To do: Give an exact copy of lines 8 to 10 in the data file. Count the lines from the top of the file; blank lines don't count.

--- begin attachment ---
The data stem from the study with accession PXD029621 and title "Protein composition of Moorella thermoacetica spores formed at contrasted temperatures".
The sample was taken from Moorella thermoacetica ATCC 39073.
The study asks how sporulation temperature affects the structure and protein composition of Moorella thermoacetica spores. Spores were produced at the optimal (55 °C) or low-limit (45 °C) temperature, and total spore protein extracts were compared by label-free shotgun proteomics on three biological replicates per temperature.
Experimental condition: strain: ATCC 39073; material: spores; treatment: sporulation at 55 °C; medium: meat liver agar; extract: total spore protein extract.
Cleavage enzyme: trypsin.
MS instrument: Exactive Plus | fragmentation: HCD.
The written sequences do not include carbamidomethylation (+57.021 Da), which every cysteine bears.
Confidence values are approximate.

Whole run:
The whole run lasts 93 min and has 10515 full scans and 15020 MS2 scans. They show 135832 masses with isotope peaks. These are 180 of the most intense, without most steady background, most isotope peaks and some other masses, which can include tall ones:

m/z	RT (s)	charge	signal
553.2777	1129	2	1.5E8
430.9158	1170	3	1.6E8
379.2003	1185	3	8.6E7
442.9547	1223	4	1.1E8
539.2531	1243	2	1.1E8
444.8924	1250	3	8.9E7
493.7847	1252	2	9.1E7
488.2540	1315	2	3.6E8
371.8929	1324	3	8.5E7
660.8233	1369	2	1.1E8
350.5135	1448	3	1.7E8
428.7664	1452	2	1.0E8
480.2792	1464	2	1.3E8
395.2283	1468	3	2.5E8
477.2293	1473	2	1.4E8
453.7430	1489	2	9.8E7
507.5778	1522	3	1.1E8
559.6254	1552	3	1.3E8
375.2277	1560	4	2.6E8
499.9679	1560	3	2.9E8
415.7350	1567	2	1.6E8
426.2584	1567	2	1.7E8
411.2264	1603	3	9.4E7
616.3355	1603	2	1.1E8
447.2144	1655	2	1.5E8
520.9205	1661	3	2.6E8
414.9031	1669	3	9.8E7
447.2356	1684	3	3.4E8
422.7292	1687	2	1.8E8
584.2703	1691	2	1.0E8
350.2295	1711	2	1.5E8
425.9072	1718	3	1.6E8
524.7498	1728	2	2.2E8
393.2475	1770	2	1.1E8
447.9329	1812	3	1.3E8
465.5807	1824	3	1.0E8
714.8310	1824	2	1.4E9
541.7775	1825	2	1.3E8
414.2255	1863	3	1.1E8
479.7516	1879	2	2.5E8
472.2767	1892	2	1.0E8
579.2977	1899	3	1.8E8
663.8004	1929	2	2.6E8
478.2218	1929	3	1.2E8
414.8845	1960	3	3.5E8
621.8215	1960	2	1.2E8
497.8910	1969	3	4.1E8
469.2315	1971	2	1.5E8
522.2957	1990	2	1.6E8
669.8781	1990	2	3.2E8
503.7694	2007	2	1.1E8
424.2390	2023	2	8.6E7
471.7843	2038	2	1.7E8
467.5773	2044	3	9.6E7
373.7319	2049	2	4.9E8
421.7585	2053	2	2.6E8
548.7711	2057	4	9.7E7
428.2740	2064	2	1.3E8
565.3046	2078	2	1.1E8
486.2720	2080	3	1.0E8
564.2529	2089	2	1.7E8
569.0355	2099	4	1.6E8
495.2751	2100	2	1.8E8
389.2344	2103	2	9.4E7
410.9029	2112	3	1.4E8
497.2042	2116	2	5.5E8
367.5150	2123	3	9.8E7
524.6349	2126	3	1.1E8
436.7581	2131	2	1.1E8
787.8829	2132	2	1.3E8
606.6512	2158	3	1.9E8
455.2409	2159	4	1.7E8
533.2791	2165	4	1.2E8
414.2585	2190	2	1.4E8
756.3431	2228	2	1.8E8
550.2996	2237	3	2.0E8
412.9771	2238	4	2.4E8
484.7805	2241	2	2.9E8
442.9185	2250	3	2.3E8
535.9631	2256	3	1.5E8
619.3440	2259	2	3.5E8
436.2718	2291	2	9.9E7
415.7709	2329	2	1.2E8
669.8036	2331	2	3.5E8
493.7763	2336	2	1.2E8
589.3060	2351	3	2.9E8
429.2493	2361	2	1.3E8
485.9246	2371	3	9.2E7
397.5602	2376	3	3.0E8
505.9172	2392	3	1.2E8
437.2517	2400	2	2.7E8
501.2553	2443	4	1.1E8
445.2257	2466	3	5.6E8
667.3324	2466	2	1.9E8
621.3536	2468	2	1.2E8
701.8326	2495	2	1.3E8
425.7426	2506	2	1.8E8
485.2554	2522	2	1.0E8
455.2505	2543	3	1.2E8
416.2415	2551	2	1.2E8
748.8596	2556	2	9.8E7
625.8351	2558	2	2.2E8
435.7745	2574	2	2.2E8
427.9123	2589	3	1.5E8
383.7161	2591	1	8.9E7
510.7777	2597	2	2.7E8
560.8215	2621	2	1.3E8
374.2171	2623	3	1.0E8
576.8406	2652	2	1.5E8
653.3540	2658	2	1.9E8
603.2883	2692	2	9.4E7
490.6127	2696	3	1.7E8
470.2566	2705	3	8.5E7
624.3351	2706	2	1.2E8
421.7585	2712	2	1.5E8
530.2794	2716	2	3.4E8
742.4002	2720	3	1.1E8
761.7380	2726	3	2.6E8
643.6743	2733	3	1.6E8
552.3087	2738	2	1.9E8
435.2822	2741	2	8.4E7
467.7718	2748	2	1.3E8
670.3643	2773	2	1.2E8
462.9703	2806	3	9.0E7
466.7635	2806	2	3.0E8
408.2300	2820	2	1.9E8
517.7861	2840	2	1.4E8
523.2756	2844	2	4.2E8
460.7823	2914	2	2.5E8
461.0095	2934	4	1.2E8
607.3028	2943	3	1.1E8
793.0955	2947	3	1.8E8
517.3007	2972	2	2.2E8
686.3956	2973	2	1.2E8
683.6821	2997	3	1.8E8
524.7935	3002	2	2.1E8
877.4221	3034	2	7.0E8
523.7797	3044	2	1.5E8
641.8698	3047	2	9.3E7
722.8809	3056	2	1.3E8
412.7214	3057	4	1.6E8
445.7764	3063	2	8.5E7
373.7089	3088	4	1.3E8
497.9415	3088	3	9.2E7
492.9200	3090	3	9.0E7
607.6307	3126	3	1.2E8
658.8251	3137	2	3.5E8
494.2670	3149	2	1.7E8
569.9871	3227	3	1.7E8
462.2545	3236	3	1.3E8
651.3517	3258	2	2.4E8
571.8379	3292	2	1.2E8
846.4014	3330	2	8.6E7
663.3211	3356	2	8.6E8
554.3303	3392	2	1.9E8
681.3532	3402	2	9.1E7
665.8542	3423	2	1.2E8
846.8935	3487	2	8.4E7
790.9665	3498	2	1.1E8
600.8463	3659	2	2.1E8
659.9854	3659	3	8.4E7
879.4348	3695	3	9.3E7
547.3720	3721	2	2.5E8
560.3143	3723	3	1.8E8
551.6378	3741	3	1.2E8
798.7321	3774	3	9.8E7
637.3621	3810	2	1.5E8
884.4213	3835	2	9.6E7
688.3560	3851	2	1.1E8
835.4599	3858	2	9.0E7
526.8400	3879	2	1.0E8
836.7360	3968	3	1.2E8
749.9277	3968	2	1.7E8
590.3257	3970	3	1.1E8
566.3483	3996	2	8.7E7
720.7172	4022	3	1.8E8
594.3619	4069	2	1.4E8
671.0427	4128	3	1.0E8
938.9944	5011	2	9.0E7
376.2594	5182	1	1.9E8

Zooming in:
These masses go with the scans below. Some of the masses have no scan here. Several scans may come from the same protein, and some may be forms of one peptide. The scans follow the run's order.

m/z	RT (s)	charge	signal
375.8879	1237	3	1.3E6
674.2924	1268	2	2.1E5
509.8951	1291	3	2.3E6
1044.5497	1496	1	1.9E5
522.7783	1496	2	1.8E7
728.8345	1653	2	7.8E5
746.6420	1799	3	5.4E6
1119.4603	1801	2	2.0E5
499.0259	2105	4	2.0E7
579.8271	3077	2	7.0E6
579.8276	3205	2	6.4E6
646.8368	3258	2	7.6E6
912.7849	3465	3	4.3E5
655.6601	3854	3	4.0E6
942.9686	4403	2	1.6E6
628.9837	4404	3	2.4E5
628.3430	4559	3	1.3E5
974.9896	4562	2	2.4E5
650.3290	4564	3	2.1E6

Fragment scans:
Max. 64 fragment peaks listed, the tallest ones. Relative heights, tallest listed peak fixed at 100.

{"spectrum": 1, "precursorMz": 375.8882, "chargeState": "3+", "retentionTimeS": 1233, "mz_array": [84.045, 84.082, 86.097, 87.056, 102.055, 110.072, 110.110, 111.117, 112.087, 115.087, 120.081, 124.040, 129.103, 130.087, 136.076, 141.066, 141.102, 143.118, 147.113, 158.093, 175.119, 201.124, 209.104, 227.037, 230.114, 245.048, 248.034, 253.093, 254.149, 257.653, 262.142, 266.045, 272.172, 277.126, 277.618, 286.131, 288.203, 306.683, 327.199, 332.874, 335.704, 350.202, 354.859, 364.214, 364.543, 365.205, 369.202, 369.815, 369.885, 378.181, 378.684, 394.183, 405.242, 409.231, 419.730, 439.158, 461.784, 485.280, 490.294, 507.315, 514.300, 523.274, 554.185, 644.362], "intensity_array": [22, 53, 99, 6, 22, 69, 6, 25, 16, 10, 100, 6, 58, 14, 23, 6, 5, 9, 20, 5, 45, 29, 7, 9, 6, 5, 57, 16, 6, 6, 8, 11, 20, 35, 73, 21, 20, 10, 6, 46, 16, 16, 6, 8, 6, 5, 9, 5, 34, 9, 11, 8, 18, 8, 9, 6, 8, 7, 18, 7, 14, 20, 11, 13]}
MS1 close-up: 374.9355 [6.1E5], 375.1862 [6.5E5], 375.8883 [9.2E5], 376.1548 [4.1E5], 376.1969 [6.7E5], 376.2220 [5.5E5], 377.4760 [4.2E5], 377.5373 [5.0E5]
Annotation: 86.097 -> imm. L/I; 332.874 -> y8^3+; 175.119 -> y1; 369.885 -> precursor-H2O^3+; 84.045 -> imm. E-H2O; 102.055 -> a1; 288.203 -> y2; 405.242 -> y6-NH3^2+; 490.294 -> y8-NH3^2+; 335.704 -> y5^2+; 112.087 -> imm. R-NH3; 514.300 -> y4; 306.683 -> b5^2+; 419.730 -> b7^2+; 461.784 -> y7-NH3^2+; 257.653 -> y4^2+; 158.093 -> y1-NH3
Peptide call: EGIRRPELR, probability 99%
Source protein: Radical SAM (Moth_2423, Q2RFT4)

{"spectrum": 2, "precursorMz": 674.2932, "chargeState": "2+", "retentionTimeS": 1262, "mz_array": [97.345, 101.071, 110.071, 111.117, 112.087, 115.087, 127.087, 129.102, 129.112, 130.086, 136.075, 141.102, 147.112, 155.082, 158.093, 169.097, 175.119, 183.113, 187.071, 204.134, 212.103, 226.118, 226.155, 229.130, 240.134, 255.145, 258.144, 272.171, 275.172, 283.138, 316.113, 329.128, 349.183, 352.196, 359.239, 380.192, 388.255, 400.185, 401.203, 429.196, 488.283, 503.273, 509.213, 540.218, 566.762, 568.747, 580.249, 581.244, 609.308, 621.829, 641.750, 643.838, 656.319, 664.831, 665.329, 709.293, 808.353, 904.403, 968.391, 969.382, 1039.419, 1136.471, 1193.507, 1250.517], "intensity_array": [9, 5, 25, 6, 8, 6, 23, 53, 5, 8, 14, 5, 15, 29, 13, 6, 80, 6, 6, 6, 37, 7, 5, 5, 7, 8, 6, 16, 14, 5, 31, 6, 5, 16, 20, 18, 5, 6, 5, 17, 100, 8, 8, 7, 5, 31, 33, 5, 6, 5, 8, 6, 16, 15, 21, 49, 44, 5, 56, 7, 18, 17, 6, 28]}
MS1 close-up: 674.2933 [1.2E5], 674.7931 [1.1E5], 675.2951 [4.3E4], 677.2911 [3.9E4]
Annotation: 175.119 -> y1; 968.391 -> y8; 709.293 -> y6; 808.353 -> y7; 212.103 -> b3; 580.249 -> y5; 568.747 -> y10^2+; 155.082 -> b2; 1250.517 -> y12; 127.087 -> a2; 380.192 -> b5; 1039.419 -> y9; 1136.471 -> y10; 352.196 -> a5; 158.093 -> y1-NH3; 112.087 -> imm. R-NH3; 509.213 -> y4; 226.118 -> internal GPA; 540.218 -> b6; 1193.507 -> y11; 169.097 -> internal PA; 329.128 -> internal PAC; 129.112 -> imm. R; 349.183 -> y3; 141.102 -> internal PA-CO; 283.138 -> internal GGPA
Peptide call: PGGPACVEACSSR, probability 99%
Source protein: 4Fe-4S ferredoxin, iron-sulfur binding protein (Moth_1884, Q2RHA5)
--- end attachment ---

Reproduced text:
Confidence values are approximate.

Whole run:
The whole run lasts 93 min and has 10515 full scans and 15020 MS2 scans. They show 135832 masses with isotope peaks. These are 180 of the most intense, without most steady background, most isotope peaks and some other masses, which can include tall ones: